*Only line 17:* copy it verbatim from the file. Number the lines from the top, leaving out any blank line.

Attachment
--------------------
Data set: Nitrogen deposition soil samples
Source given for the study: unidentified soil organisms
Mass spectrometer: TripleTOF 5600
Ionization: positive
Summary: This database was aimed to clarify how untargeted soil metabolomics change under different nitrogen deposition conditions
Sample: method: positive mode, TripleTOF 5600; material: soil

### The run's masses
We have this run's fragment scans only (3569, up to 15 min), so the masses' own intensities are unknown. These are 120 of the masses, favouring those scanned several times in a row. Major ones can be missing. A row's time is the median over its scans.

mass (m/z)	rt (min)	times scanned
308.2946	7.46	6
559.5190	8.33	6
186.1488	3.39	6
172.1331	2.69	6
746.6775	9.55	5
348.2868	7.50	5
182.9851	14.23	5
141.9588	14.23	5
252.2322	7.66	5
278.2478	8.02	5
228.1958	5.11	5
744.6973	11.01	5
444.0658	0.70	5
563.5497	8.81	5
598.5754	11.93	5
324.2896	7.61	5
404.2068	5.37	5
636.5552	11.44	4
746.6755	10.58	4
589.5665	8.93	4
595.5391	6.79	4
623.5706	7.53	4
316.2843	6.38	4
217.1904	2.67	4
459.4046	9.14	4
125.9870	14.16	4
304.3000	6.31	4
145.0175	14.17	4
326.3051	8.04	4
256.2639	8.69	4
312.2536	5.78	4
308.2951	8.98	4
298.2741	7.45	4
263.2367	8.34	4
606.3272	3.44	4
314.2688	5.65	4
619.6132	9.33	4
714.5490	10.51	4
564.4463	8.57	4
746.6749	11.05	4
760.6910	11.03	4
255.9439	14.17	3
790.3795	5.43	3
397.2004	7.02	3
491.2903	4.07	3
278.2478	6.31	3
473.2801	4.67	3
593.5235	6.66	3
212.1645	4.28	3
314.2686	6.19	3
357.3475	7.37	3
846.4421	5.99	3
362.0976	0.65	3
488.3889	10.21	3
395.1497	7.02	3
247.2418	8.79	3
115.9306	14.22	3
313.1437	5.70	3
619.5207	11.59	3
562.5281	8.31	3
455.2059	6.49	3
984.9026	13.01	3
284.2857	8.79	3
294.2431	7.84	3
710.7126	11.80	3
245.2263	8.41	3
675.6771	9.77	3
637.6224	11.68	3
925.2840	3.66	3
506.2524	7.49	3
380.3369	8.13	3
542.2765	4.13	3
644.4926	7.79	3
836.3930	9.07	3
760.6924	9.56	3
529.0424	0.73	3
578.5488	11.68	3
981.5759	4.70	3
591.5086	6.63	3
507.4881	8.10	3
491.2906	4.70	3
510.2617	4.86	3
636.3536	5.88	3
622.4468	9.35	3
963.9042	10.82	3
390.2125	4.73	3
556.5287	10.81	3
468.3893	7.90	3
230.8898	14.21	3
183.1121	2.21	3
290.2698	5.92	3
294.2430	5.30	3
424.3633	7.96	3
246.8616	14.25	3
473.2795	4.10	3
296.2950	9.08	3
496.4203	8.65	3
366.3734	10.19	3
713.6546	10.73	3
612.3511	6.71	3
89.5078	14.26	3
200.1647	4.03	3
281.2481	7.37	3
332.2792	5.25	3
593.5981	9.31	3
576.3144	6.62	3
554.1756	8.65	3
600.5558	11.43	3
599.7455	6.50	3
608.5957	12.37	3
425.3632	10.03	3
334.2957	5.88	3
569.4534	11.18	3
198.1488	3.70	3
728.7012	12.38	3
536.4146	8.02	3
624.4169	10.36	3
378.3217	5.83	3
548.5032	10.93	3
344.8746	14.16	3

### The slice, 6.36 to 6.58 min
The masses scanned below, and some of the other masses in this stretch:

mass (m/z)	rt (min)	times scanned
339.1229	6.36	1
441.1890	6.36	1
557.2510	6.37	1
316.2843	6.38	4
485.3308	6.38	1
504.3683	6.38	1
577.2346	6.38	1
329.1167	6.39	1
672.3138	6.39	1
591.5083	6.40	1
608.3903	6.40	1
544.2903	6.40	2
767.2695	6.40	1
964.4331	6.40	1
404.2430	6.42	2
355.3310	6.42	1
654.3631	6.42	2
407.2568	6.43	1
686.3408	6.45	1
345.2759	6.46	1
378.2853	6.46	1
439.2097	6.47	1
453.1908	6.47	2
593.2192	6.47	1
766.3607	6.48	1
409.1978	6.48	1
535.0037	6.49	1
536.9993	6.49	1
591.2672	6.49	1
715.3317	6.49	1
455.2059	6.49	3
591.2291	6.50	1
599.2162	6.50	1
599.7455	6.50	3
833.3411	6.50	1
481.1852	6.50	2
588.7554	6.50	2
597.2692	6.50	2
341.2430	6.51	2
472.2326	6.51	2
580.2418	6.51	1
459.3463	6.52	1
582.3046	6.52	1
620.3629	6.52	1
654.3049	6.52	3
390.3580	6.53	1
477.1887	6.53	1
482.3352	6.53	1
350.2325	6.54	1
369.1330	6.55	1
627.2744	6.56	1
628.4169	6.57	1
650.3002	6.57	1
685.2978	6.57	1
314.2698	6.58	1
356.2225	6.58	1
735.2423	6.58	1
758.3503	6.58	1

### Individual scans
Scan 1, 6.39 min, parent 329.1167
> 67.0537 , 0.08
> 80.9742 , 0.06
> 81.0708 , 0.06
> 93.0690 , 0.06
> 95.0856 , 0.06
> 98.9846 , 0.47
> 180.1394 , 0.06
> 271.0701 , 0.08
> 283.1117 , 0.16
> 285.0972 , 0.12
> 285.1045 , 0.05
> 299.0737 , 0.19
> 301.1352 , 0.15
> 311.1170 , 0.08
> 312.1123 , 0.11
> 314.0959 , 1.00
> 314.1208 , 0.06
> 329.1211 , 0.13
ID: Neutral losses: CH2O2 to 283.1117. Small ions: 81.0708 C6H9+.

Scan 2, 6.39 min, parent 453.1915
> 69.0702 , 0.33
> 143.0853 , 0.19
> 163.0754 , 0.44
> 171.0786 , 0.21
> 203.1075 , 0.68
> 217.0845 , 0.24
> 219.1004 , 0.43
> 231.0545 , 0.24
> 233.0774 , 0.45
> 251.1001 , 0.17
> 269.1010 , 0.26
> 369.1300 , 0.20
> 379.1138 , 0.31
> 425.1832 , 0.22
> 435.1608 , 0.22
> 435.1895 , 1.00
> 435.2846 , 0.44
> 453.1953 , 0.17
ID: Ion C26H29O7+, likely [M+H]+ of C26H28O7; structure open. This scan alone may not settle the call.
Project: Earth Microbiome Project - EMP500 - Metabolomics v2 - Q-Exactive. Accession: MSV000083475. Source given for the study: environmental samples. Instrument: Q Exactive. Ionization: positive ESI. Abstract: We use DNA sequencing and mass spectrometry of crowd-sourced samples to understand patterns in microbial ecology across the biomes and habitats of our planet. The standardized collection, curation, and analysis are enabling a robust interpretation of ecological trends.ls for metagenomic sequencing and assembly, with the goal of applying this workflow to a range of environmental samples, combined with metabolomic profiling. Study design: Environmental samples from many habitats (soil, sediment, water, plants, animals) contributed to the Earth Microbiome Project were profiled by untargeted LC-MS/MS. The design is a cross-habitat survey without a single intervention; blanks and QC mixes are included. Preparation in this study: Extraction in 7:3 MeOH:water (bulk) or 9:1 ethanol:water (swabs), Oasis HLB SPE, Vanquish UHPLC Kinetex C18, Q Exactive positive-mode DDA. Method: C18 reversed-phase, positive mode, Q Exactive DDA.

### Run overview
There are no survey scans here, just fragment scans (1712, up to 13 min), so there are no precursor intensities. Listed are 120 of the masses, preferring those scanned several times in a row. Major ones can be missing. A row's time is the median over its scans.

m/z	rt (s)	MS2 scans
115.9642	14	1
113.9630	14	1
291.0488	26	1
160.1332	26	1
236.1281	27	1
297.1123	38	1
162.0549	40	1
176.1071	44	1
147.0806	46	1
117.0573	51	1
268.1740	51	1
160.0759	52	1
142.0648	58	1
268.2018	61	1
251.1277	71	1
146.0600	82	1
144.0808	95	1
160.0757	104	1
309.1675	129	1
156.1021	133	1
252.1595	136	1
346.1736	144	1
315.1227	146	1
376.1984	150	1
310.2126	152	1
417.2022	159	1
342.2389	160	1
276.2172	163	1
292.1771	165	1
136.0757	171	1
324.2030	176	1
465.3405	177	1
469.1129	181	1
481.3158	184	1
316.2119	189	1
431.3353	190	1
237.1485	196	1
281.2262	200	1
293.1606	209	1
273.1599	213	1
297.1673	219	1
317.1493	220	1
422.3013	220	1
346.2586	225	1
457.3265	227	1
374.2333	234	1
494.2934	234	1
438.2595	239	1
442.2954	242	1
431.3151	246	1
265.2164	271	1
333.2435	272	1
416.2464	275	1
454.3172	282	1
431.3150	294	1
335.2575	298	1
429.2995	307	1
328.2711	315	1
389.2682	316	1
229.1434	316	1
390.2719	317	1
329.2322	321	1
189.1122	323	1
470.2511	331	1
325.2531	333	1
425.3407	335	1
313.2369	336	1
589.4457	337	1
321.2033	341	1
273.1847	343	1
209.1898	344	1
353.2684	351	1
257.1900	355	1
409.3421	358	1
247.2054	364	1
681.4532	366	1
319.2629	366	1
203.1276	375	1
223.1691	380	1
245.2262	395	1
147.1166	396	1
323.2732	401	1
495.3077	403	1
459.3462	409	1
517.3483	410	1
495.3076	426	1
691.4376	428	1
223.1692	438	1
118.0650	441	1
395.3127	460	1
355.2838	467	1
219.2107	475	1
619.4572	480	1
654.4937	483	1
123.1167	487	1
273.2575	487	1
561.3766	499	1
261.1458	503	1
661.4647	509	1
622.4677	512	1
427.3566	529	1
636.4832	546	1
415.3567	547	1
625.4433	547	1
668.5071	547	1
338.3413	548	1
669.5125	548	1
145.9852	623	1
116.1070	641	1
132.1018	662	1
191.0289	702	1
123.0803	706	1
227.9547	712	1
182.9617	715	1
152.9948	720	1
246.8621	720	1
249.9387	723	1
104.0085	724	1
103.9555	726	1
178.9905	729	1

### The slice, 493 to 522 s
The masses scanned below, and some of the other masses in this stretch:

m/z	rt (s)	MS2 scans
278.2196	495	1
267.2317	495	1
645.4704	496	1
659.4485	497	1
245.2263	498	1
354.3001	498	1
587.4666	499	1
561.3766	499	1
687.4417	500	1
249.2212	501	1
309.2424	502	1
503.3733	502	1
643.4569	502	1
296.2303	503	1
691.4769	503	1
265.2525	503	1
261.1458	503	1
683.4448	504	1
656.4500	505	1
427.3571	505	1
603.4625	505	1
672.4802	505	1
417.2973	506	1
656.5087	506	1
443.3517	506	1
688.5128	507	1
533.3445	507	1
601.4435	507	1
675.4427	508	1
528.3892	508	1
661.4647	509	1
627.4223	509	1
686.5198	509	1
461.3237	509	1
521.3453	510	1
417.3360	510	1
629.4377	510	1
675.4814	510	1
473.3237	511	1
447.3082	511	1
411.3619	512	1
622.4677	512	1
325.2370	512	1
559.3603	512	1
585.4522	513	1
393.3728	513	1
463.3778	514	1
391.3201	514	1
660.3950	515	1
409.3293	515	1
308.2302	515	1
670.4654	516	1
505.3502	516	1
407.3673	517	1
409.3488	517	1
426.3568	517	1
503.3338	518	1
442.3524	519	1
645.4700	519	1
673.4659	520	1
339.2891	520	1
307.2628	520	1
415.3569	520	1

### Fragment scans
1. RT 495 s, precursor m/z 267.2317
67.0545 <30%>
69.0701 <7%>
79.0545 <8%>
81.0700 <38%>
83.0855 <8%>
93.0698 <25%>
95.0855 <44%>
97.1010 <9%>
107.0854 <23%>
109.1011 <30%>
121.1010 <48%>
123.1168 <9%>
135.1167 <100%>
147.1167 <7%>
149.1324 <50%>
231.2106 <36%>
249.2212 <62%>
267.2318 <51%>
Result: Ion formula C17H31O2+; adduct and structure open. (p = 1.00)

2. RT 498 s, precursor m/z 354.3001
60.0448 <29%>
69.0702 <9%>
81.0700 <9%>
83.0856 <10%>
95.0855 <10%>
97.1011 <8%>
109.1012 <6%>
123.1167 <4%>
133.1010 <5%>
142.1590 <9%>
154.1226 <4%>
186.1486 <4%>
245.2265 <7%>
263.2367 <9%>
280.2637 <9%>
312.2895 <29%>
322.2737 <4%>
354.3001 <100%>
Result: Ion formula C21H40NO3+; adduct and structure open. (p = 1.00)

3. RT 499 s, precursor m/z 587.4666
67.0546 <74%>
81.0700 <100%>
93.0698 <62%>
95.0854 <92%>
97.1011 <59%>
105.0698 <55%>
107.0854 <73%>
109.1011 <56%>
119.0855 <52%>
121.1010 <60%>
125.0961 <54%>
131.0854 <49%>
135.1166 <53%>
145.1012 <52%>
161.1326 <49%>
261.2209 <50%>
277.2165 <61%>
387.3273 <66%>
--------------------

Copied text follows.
141.9588	14.23	5